I woke up this morning with pancakes on the brain. Specifically, this pancake, which I read about the other week on Food 52.
Before I tell you about the pancake, however, let me tell you about two things that led to the making of the pancake.
First, there’s Food 52, which I started reading after hearing about The Essential New York Times Cookbook. The cookbook represents five years of testing and research on the best and most noteworthy recipes published by the NYT since the 1850s. The site grew out of the experience of testing for the cookbook and realizing that the best – and most meaningful – cooking takes place in the home. I’ve only started to delve into its depths, but at its heart, Food 52 is a community that operates on these ground rules:
If you cook, your family will eat dinner together.
If you cook, you will naturally have a more sustainable household.
If you cook, you’ll set a lifelong example for your children.
If you cook, you’ll understand what goes into food and will eat more healthily.
If you cook, you’ll make your home an important place in your life.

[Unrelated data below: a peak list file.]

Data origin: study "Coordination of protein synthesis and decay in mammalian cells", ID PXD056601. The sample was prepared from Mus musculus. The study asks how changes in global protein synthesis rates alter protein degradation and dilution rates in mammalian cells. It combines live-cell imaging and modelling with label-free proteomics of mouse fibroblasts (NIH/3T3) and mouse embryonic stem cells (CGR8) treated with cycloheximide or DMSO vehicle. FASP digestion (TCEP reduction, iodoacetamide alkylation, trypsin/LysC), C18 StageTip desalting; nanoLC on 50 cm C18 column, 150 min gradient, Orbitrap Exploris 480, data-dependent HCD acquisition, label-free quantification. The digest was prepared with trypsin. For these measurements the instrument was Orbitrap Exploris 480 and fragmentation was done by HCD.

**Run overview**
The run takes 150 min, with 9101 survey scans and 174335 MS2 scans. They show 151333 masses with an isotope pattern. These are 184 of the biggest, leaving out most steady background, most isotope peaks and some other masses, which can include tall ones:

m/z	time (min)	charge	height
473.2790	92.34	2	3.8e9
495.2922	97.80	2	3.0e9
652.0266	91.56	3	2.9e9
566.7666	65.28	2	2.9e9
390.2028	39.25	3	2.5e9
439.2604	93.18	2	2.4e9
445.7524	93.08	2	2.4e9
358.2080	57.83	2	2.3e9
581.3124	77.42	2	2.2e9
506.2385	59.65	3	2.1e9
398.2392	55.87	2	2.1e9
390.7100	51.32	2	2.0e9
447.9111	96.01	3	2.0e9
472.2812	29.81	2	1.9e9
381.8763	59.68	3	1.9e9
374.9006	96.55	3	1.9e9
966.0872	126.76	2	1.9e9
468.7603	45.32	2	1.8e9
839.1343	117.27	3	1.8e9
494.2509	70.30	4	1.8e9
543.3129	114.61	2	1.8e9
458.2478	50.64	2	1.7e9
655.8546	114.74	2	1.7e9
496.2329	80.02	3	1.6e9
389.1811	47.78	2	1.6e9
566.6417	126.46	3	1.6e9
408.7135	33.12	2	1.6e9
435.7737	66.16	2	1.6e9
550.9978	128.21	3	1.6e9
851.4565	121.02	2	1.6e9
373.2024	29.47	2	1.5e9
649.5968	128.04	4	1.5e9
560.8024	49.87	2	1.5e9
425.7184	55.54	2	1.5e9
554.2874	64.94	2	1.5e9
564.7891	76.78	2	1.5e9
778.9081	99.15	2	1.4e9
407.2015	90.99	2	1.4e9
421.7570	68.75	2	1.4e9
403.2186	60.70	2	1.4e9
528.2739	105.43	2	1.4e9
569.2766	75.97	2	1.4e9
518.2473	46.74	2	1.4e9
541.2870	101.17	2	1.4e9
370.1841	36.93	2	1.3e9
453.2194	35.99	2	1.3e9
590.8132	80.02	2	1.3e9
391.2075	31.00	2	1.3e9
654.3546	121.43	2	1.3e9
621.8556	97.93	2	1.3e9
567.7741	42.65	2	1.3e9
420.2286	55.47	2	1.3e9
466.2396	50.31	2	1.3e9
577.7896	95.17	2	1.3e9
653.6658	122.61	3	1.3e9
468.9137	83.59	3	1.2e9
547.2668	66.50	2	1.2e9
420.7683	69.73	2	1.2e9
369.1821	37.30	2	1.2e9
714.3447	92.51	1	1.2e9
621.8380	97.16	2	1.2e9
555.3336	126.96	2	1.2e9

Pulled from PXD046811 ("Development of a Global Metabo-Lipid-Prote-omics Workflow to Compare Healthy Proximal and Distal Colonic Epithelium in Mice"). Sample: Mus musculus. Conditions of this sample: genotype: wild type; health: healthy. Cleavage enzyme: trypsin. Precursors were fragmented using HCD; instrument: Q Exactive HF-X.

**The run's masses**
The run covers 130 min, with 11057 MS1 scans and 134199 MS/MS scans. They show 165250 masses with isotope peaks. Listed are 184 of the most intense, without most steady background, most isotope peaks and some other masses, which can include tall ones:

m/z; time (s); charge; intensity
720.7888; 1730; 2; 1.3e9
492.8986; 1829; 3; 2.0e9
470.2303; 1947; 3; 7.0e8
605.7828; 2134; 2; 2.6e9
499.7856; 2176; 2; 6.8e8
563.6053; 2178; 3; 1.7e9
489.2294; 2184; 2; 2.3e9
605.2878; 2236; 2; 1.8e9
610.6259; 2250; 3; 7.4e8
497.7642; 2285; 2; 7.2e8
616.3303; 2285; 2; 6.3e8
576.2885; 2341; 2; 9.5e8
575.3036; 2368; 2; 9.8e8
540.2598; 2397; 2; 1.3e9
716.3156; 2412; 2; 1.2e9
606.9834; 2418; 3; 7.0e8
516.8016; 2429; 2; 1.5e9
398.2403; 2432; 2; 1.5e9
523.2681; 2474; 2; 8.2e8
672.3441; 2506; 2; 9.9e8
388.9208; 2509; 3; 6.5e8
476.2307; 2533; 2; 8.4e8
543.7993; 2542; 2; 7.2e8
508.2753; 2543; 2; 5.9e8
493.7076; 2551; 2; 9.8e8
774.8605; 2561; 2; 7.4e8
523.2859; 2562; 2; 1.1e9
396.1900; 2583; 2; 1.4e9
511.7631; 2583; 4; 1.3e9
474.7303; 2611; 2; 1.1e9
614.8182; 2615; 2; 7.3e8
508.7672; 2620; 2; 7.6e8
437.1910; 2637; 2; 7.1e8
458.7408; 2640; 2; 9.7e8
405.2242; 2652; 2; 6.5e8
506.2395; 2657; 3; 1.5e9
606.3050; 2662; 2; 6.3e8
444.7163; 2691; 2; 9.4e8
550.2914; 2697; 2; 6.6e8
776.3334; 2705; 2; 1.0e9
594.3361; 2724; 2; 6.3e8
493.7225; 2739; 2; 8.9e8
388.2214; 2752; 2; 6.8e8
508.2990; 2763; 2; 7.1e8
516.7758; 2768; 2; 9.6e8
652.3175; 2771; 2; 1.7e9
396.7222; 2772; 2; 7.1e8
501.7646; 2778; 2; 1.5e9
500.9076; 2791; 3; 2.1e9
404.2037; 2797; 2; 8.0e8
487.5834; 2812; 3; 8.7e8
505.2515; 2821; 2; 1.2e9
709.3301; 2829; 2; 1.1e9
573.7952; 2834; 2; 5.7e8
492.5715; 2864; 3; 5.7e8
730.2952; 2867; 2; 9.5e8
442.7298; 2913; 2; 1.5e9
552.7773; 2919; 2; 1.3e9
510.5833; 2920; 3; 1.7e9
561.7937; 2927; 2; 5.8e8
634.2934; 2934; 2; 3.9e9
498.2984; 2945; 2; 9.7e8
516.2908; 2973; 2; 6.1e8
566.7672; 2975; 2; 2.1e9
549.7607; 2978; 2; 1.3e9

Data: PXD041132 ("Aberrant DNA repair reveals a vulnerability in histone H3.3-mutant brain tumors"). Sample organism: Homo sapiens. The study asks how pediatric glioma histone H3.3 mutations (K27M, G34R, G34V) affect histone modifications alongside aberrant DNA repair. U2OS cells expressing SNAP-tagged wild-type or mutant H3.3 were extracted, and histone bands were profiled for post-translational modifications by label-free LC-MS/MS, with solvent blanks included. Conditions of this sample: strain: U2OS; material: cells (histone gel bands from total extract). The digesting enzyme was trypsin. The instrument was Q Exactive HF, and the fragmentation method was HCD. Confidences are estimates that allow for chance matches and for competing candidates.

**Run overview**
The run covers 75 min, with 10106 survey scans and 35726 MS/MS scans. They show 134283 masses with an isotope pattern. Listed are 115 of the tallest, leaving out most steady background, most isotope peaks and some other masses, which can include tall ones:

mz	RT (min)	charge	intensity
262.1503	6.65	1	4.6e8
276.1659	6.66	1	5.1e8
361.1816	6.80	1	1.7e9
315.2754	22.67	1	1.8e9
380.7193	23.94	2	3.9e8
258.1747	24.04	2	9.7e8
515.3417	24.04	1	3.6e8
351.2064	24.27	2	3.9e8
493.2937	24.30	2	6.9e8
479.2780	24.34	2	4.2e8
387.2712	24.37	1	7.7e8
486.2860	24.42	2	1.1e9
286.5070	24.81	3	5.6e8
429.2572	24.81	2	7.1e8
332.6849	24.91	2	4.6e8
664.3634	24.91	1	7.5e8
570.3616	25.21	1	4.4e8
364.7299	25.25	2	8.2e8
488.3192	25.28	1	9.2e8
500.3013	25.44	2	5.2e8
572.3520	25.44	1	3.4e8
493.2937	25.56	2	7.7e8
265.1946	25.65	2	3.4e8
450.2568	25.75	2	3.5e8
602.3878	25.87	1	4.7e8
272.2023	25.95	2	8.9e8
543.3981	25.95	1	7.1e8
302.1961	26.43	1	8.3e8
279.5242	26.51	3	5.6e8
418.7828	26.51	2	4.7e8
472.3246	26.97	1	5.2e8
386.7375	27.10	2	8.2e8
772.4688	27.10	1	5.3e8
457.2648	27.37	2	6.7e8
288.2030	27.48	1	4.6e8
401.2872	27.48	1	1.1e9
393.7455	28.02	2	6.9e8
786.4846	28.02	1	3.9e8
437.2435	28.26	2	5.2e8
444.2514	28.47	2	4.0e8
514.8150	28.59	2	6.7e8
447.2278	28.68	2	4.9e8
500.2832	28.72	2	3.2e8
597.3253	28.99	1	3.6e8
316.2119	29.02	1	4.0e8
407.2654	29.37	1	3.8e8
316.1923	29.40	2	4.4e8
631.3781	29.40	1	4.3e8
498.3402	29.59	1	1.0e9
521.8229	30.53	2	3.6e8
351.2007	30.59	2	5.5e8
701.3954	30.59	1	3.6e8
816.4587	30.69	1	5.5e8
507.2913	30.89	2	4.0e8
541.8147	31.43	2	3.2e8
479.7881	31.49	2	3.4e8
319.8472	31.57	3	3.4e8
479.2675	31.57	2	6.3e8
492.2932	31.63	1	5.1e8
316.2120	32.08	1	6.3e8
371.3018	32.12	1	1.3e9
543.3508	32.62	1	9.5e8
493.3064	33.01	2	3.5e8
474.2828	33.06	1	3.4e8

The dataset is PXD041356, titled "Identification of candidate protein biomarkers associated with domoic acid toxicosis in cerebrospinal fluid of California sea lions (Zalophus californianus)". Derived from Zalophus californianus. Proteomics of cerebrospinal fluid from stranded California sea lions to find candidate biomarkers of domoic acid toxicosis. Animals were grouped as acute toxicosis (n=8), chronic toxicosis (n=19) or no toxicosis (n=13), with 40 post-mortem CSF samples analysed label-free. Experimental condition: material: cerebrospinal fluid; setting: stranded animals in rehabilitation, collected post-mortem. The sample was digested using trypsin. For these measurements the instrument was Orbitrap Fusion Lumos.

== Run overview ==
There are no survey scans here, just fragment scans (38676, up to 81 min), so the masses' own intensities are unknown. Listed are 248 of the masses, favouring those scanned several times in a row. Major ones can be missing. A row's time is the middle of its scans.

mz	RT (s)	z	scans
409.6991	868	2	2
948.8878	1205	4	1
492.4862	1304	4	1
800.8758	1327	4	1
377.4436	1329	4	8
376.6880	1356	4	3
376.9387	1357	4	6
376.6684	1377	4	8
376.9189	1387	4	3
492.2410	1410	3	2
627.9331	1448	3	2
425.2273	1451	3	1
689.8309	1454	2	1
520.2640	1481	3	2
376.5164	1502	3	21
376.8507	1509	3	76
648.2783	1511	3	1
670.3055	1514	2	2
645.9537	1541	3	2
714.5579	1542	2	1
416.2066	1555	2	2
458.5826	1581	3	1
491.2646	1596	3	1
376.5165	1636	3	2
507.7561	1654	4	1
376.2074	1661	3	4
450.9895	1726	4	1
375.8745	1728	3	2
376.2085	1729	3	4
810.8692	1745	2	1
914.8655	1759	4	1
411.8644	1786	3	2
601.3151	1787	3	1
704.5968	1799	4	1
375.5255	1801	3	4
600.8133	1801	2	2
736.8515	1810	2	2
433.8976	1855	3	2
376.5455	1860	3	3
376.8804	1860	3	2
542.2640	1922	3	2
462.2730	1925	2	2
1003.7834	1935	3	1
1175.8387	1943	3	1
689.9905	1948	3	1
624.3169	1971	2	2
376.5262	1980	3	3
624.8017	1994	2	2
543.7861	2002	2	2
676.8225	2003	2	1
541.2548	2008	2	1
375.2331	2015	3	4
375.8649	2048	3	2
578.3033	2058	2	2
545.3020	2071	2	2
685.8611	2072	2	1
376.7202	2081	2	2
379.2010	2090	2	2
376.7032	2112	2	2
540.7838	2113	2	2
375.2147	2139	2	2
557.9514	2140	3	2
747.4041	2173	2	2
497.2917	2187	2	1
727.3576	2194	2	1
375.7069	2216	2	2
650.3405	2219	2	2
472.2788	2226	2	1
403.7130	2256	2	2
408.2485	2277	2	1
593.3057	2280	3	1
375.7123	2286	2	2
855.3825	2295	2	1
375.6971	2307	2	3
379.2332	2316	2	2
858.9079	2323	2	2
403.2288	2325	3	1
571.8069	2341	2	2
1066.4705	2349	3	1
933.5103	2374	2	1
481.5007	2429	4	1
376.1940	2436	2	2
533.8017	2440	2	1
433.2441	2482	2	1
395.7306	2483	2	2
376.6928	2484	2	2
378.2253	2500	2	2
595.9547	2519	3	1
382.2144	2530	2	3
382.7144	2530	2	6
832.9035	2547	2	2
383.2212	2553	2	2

If you cook, you’ll make others happy.
If you cook, people will remember you.
I don’t know about you, but each and every one of those rules resonates with me. They also bring me to the second thing that made our pancake possible: a giant cast iron skillet that arrived in the mail sometime last year, a gift from our friends Kevin and Jill in DC. I may have mentioned this before, but Kevin is a cast iron wizard. In the course of one meal at their house, Kevin prepared both a pork roast AND an apple pie in the same cast iron skillet. I firmly believe that Kevin can make anything in his cast iron skillet, and that anything that comes out of his cast iron skillet will taste good. More importantly, though, I feel like all of the rules above are embodied in Kevin and Jill’s approach towards cooking and food. Their kitchen is a happy and healthy place, and they’re raising their small son to be an adventurous eater. I have many warm memories from their dinner table, and I often wish that we lived closer so that we could share meals and games again.
This post wasn’t meant to be sentimental, though. Breakfast is no time for sentimentality. It is a time for preventing the morning grumbles with something delicious and simple to prepare. Like this pancake: a few ingredients whisked together and poured in a very hot cast iron skillet, then baked til golden. Shane spread homemade jam on his half, while I enjoyed mine with just powdered sugar. As an entire meal, it was on the small side, but it was enough to get our day off to a really nice start.
David Eyre’s Pancake: 1966 from Food 52 and The Essential New York Times Cookbook